During the month of August, the Last Word On Sports NFL department will be breaking down every division in the league by position. This article contains a position-by-position breakdown of the AFC North defenses. The breakdown will contain “the best” at each unit followed by “the rest” in descending order.
AFC North Breakdown by Position: Defense and Special Teams
The Best: Cincinnati Bengals
The Rest: Pittsburgh Steelers, Baltimore Ravens, Cleveland Browns
Geno Atkins, in his second season removed from an ACL tear really put himself back up on the list of elite defensive lineman in the NFL. Aside from J.J. Watt and Aaron Donald, the argument could be made that Atkins in the next best defensive lineman in the league. In Atkins’ two most healthy seasons he has combined for 23.5 sacks and is a menace against the run. He impacts the entire line, and it is no surprise that Carlos Dunlap took a major leap forward last year with the presence that Atkins brings. Dunlap had a 5.5 sack increase up to 13.5 last season, and at age 26 with these two meshing, he could only be on the rise. The Bengals bring depth with Michael Johnson, Domata Peko, Margus Hunt, Brandon Thompson, Pat Sims, and more proving to be one of the best defensive lines in the league.
The Steelers defensive line has turned into a team strength. They are shifting to a more hybrid defense and will be rotating two defensive lineman and two pass rushing linebackers that can potentially drop into coverage. With Stephon Tuitt and Cameron Heyward rotating as the primary lineman this line has yet to hit its ceiling. The two combined for 13.5 sacks last season with Tuitt missing two games and being in his second season. Heyward is only 26 and Tuitt is 22. They signed Ricardo Mathews and drafted Javon Hargrave and both look to have impacts as spell rushers giving the line depth, talent, and most certainly upside.
The Ravens are looking to run a more multiple scheme as well, but in their base 3-4, Brandon Williams could be regarded as the best nose tackle in the NFL. Their ends consist of Timmy Jernigan and Lawrence Guy and while their jobs are to open up space for the pass rushers, they only amounted to seven combined sacks. They are both still young and Jernigan has a lot of upside, but compared to the Steelers and Bengals, two lines that should be considered in the top ten, the Ravens are a small step behind.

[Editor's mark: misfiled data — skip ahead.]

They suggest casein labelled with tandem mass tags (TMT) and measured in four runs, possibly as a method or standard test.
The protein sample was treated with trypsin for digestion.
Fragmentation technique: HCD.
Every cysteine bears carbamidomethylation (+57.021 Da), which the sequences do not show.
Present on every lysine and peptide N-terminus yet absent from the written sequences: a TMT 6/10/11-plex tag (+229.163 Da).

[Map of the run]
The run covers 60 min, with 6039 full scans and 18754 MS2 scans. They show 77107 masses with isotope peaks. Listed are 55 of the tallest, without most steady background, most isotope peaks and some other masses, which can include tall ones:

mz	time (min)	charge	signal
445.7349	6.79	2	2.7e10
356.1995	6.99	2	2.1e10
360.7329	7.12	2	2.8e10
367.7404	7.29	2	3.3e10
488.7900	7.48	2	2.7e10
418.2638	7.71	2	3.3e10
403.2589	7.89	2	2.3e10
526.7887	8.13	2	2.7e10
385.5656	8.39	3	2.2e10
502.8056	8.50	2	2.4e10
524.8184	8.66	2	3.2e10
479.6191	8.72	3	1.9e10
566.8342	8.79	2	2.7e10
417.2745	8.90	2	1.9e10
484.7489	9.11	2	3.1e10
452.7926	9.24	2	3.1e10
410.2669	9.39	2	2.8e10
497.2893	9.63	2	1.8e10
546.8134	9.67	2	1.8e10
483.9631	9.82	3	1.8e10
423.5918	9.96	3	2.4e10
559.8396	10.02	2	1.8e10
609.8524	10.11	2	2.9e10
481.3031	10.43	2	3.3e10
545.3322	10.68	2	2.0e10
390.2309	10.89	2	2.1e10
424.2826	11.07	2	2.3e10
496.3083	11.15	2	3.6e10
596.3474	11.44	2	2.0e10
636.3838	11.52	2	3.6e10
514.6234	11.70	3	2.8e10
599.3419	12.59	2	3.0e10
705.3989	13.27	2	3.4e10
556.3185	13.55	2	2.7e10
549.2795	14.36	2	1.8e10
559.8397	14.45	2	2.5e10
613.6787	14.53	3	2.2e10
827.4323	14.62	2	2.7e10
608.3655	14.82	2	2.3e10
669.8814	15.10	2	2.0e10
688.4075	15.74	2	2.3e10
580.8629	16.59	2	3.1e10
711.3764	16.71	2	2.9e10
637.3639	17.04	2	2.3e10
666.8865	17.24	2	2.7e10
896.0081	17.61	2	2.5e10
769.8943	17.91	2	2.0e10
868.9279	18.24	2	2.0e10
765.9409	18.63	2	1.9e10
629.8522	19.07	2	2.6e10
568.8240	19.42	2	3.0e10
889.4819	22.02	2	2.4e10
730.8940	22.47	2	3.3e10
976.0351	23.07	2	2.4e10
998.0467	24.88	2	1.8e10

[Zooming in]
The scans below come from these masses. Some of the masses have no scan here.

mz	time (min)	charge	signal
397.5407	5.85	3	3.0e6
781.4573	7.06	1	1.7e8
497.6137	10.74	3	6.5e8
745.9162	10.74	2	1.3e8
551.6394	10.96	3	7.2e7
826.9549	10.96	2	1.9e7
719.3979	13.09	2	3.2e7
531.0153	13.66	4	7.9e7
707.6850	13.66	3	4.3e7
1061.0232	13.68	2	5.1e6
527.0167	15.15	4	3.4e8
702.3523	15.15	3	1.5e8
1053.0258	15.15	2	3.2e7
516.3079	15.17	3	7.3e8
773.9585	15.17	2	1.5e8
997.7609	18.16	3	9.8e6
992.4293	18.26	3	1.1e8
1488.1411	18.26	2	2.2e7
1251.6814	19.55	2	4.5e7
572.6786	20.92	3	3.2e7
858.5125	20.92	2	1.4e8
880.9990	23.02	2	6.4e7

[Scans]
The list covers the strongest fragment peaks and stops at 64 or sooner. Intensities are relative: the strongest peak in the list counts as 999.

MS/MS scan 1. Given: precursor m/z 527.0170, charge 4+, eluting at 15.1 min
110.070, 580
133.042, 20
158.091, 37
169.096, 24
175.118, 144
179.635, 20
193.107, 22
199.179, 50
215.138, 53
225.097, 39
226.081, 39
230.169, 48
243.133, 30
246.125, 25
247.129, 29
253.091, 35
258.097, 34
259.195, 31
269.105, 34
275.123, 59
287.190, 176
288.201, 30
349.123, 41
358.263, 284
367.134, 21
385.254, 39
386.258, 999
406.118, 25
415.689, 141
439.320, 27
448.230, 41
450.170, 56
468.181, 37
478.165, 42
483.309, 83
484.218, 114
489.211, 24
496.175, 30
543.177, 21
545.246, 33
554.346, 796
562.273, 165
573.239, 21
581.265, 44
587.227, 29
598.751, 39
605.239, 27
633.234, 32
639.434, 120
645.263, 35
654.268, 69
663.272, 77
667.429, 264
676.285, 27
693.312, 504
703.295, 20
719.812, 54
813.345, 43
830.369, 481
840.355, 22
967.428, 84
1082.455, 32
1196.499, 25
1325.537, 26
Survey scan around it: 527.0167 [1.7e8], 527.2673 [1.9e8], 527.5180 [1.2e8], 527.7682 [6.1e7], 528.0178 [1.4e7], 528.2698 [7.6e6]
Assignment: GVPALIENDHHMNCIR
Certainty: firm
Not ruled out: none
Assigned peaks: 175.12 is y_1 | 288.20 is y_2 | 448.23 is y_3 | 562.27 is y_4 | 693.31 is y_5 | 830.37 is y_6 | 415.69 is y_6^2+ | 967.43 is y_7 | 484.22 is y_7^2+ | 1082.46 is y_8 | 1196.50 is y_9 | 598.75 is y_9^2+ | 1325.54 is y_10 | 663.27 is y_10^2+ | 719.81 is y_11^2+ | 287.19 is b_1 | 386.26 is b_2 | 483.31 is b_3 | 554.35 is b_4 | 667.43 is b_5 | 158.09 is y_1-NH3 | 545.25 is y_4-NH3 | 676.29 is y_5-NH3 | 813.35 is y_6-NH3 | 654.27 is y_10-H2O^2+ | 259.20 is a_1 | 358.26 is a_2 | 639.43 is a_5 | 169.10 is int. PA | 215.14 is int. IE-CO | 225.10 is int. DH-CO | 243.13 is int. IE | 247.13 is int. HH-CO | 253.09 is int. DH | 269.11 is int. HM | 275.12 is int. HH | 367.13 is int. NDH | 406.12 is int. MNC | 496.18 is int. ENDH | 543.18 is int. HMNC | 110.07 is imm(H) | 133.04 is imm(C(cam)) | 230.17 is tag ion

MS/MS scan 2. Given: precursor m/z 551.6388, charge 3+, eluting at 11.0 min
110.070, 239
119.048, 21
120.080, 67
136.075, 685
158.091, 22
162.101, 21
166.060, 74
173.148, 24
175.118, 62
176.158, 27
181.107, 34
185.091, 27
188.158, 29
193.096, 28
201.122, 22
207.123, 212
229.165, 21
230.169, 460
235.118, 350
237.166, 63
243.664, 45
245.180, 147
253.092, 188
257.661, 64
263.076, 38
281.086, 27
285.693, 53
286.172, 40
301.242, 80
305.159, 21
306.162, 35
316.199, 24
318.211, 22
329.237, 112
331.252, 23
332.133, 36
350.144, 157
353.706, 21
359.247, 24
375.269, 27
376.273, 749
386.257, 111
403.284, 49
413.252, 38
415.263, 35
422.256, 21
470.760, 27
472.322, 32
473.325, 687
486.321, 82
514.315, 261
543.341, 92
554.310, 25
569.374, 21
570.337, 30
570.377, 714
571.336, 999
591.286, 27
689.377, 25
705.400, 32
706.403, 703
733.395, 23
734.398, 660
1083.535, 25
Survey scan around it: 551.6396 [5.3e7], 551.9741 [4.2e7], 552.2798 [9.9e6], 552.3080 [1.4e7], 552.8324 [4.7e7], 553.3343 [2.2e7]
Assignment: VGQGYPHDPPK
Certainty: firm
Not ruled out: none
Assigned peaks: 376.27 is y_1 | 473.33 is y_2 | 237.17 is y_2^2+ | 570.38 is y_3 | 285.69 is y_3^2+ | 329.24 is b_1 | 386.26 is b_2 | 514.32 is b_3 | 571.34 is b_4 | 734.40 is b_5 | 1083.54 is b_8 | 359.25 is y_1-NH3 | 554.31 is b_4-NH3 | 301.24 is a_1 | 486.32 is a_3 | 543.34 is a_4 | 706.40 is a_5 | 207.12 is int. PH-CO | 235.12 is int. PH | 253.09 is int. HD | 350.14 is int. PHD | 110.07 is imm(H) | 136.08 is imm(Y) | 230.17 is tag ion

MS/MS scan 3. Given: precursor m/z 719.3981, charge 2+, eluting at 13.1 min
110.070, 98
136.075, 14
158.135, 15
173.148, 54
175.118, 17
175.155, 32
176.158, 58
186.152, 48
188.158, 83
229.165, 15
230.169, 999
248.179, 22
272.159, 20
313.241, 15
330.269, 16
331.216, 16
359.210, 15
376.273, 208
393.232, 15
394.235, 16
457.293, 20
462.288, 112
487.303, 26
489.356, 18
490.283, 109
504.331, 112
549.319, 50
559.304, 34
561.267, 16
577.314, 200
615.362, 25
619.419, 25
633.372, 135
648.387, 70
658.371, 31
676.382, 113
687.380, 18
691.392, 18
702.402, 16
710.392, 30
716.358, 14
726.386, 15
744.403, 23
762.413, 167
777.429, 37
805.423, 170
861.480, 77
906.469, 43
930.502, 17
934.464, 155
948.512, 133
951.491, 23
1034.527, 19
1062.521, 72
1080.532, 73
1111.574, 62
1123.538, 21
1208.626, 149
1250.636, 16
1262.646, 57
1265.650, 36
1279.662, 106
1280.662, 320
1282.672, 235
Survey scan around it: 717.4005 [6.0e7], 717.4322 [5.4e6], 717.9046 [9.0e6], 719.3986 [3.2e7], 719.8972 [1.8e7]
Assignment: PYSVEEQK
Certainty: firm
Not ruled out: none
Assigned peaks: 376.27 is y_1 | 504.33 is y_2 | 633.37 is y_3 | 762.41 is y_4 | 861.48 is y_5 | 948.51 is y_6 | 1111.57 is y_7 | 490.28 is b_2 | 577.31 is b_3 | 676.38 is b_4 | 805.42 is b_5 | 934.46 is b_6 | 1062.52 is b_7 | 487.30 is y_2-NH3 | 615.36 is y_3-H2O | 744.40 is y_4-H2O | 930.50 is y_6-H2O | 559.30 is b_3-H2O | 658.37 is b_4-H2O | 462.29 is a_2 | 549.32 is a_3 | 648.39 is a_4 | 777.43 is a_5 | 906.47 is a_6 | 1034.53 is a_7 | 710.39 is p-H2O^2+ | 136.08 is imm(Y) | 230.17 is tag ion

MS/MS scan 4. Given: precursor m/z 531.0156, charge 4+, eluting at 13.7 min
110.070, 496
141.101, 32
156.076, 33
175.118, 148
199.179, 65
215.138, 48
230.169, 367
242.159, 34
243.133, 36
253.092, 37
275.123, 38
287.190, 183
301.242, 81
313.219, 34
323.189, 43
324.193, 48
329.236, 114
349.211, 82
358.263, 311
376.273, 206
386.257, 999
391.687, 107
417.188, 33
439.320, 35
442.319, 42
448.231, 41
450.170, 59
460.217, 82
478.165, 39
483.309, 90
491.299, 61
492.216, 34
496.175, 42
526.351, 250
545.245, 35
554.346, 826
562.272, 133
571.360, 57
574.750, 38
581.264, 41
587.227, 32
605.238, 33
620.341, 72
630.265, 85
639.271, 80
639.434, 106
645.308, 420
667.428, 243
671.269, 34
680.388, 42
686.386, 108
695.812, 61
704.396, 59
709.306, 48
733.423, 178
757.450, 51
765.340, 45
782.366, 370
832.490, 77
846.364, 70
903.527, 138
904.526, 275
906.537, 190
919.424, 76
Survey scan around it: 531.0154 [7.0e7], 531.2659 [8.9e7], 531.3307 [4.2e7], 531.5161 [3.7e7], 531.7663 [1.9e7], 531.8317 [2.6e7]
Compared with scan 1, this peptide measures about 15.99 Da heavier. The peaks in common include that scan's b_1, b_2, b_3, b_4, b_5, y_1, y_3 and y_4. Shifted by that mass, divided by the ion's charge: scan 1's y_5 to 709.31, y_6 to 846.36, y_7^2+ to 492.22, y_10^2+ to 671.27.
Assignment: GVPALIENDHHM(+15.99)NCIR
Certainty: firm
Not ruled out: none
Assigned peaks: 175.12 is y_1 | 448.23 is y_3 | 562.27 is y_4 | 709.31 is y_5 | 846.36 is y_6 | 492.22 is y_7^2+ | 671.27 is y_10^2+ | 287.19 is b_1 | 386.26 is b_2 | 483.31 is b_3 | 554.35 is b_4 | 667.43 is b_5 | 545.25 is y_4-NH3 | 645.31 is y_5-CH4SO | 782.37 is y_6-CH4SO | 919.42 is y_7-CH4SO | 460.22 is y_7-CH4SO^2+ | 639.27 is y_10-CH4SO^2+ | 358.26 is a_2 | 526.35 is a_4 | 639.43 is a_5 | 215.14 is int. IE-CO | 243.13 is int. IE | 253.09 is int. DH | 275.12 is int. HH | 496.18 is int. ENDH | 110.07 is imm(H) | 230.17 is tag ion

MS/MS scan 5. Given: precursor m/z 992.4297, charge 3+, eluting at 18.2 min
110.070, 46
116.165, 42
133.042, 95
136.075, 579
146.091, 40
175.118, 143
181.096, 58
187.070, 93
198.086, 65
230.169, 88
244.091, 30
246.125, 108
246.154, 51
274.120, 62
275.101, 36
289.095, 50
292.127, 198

The Browns have hands down the worst defensive line. With Armonty Bryant suspended and Desmond Bryant injured for the year they will be relying on two rookies, Emmanuel Ogbah and Carl Nassib, to make a big impact next to second-year nose tackle Danny Shelton. At the end of the day, there is upside and if the three can gel together there is a lot to like moving forward. However, even Shelton left you wanting more after his rookie season so it is tough to expect the world from them. Xavier Cooper and John Hughes will rotate in for the ends, but Browns fans will want to see the young draftees making an impact.
The Best: Baltimore Ravens
The Rest: Pittsburgh Steelers, Cincinnati Bengals, Cleveland Browns
In this position, you can pick and chose ways to make a case for the Steelers or even the Bengals here, but in terms of depth, the Ravens should have the best unit on paper. Terrell Suggs and Elvis Dumervil are the big names as the Ravens outside linebackers. While Suggs is coming off a devastating Achilles injury, and Dumervil has some nagging issues himself, the Ravens have depth behind them.
Za’Darius Smith showed impressively at times as a rookie for the Ravens last season and Matt Judon and Victor Ochi are two emerging names making noise as rookies in camp. On the inside, C.J. Mosley is already an All-Pro candidate and could be in that discussion for a while to come. Kameli Correa is another rookie who may see a lot of snaps for the Ravens and looks like a player who can stuff the run, so overall it looks like a good blend of talent, youth, and position fit.
The Steelers should be getting a bit of a step forward from their linebacker core. Ryan Shazier is a player who has flashes of being the top 15 pick that he was. However, he has yet to get through a full season healthy and has only started in 17 of the Steelers 32 regular season games. Lawrence Timmons is old reliable in the middle but has lost a bit of a step. Moving forward he is almost limited to defending the run and blitzing, and may be taken off of the field in more situations than he ever has.
At outside linebacker, James Harrison is still this team’s top pass rushing threat. It is almost time to call off any chances of Jarvis Jones living up to his potential, but second-year players Bud Dupree and Anthony Chickillo are on pace to emerge. With Arthur Moats in the mix, this team has depth and if Dupree, Shazier, and Chickillo can show they are ready to take a step forward, this core will have an optimistic outlook this season.